Earlier today, in a closely-watched case, the U.S. Supreme Court dramatically limited the types of claims that can be brought by plaintiffs against so-called “secondary actors” (accountants, attorneys, or bankers of those accused of committing securities fraud) under the implied private right of action of § 10(b) of the Securities Exchange Act of 1934. The Court’s decision in Stoneridge Investment Partners, LLC v. Scientific-Atlanta, Inc. et al. follows the trend of the Court’s recent decisions in Dura and Tellabs in making it harder for investors to sue under § 10(b). Unlike Dura and Tellabs, which were decided unanimously and by an 8-1 majority, respectively, the Court’s decision in Stoneridge was a 5-3 split. The majority opinion was written by Justice Kennedy, who was joined by the Court’s conservative block of Chief Justice Roberts and Justices Scalia, Thomas, and Alito. Justices Stevens, Ginsberg, and Souter dissented while Justice Breyer took no part in the decision.

Stoneridge presented the Court with a clear case of alleged wrongdoing on the part of the secondary actors, Scientific-Atlanta and Motorola, both of whom were alleged to have knowingly entered into transactions with Charter Communications, Inc. that had no economic substance, were based on backdated documents, and allowed Charter to inflate its revenue and operating cash flow by $17 million in order to meet Wall Street expectations. Notwithstanding these allegations, the Court found that there was no basis for liability against Scientific-Atlanta and Motorola because they had no duty to disclose the alleged deceptive acts and since no public statements had been made, “[n]o member of the investing public had knowledge, either actual or presumed, of respondents’ deceptive acts during the relevant times.”

In short, the clear implication from the Court’s decision is that a public statement is a necessary predicate for a secondary actor to be liable to investors under § 10(b). Secondary actors are insulated from private litigation where they engage in business transactions that are not disclosed to the public. The Court’s opinion, however, should not be read as an invitation to aid or abet a fraud. The Court recognized that the Securities and Exchange Commission has the express authority to bring a regulatory action against secondary actors, and emphasized that federal and state criminal and regulatory sanctions remain in place as significant deterrents against those who would aid and abet a securities fraud.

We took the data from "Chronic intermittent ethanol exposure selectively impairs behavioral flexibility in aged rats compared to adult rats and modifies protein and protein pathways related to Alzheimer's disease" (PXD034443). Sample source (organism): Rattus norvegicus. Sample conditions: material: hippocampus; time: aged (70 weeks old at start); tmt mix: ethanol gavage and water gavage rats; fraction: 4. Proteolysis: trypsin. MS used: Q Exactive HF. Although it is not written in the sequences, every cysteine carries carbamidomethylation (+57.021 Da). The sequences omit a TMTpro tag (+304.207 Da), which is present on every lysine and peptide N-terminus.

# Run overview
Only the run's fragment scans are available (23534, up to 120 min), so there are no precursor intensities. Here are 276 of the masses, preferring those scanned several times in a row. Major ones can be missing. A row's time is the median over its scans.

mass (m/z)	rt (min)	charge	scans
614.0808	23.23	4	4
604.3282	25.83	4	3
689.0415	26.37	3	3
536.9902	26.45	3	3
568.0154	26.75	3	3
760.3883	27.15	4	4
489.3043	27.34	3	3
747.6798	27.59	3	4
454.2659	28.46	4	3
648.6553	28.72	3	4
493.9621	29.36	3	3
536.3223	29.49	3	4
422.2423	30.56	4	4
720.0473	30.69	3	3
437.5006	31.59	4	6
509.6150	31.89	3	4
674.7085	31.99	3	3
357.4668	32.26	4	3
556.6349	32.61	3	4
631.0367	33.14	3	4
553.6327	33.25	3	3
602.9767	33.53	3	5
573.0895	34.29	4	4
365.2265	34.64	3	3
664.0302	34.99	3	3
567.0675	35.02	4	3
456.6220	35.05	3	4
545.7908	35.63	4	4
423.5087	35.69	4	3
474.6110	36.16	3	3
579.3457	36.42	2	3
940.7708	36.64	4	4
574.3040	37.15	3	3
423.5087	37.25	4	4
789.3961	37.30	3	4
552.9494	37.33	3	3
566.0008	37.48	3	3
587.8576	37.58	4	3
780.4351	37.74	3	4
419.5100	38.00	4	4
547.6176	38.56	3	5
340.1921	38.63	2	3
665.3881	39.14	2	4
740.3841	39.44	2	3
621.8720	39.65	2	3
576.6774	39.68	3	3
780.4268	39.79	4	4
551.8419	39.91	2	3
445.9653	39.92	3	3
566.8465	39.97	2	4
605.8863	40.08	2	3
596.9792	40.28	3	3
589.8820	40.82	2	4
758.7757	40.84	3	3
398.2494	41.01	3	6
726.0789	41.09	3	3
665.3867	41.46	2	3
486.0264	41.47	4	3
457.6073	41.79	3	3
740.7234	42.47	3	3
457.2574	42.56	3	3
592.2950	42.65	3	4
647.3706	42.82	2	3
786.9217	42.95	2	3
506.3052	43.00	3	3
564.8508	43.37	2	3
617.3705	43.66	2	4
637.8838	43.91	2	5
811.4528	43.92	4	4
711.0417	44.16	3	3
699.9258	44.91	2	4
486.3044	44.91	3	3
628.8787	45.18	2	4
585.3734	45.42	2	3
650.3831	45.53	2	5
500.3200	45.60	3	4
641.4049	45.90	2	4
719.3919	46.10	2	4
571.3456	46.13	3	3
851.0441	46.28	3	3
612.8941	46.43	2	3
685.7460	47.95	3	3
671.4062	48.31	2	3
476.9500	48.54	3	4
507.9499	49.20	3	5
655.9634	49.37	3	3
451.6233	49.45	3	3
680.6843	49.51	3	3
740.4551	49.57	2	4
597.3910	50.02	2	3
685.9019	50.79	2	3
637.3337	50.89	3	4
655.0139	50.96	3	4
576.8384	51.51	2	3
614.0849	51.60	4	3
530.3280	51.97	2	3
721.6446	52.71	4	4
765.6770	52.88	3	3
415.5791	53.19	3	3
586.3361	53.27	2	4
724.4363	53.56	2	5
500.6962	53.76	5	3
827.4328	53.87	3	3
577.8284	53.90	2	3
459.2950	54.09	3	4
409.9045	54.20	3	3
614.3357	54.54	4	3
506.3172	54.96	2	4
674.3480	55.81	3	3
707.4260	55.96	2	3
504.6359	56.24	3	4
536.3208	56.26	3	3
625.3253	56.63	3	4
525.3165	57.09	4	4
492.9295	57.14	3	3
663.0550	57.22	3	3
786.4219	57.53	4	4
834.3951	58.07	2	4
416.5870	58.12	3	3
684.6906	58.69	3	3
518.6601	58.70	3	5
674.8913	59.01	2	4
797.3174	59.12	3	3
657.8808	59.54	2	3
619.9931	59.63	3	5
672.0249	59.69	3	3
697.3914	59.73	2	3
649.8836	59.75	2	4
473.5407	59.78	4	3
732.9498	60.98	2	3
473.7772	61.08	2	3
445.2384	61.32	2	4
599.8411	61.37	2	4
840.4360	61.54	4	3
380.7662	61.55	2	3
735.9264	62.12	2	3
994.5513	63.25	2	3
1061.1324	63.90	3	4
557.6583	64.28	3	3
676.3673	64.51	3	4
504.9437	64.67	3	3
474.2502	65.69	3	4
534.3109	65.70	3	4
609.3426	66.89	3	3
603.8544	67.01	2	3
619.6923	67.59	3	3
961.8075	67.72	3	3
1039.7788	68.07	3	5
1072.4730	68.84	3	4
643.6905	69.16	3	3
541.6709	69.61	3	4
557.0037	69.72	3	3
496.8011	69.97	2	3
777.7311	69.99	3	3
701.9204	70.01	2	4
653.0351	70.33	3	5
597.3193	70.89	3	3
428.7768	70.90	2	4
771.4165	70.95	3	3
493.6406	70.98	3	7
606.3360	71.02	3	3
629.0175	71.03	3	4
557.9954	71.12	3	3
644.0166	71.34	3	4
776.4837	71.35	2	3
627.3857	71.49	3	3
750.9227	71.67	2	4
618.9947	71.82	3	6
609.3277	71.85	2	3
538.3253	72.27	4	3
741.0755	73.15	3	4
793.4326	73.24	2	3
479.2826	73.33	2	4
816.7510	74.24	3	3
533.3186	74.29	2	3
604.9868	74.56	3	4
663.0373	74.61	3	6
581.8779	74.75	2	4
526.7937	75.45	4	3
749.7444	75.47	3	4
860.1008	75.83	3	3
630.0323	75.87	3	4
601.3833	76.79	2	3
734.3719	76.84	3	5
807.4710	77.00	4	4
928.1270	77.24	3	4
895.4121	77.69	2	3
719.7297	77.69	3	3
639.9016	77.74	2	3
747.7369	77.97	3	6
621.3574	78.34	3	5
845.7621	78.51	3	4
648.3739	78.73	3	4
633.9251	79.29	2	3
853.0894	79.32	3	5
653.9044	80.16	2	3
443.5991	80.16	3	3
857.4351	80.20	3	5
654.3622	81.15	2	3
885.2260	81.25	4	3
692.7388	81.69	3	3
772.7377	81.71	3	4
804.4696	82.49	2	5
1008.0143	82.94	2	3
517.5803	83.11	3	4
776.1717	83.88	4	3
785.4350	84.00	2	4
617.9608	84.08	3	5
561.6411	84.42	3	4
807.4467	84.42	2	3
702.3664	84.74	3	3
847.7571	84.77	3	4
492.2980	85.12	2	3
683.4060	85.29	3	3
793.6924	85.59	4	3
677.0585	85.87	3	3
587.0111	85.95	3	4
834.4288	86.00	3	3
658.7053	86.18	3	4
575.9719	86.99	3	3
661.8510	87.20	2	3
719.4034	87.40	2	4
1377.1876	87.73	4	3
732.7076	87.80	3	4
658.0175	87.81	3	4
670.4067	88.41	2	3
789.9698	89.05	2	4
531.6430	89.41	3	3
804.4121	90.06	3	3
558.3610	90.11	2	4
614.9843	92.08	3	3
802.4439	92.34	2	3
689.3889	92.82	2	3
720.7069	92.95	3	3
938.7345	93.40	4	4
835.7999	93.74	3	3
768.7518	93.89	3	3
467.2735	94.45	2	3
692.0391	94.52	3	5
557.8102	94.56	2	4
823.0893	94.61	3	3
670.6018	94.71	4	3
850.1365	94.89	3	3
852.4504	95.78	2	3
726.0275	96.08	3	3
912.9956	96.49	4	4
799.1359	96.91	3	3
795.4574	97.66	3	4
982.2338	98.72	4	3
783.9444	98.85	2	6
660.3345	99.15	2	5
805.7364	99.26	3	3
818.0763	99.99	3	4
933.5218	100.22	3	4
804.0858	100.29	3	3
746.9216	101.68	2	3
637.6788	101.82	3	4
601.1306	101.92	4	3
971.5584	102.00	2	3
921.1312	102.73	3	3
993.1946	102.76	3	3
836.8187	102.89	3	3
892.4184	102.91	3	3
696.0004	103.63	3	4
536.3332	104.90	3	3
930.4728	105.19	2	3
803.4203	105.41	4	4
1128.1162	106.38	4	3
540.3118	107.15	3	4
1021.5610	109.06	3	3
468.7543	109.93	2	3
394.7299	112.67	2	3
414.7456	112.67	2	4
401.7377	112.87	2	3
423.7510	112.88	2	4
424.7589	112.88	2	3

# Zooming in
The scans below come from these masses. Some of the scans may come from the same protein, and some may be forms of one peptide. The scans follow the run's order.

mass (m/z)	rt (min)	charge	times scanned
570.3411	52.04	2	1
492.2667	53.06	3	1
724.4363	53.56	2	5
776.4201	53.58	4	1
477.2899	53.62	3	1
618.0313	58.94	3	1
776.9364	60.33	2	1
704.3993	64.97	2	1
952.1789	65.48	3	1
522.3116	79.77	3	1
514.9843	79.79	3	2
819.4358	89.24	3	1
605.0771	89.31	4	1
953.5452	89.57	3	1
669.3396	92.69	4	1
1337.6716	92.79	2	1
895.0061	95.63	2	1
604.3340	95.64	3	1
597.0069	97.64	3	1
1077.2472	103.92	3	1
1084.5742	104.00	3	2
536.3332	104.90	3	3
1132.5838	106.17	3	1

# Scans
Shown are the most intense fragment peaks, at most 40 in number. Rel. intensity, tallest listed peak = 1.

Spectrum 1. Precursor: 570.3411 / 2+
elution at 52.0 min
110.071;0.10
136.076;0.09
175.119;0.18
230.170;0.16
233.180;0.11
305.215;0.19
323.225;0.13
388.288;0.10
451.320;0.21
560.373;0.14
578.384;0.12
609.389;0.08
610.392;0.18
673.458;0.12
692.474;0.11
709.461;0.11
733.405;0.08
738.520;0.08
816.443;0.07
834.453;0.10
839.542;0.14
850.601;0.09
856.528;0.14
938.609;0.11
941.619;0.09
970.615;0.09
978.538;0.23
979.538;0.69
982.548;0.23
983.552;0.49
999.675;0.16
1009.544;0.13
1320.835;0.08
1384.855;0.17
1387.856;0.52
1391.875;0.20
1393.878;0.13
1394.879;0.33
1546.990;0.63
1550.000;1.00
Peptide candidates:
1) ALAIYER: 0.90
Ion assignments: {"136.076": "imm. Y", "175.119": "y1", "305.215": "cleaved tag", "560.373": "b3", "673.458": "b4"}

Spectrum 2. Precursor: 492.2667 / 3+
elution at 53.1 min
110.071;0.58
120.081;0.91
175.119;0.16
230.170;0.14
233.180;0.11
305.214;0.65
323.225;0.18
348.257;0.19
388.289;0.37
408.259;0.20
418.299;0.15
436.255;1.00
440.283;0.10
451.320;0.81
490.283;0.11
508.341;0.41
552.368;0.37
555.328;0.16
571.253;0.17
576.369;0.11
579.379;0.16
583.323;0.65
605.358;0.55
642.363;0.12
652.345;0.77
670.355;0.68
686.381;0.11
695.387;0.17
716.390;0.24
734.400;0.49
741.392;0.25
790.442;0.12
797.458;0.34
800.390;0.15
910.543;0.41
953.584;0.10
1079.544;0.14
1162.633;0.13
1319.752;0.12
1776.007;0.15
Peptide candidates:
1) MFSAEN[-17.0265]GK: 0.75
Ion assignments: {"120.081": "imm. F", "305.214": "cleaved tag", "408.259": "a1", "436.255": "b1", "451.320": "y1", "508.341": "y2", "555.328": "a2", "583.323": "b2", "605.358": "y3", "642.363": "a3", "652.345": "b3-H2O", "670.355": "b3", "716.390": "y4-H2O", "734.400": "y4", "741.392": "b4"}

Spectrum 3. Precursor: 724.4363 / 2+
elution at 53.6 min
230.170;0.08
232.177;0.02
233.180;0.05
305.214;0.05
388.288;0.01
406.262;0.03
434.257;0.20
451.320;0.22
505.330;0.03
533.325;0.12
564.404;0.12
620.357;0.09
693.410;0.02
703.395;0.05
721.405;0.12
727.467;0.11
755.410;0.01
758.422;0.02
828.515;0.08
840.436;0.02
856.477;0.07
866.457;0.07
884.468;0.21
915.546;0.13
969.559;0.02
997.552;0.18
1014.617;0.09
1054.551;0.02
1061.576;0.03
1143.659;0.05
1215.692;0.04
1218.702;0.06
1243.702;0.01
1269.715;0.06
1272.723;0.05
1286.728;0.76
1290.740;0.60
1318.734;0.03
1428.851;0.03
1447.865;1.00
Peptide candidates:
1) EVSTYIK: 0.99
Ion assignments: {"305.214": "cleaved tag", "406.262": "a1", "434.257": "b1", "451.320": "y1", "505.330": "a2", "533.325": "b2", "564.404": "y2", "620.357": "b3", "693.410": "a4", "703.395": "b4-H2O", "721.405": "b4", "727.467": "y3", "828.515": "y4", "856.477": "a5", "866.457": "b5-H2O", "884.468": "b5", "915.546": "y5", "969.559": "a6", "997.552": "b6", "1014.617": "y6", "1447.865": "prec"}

In its decision, the Court took note of, and was persuaded by, recent concerns that an unduly burdensome litigation environment in the U.S. could deter foreign investment and the capital formation process. The Court stated that an expansive reading of § 10(b) could discourage overseas firms with no other exposure to U.S. securities laws from doing business with U.S. companies, and potentially raise the cost of being a publicly traded company under U.S. law, thereby shifting securities offerings away from domestic capital markets.

In sum, over the course of the last two years, the Supreme Court has expressed continuing skepticism towards the implied private right of action under § 10(b) and will likely reject any attempt to expand such liability beyond, in the Court’s words, “its present boundaries.”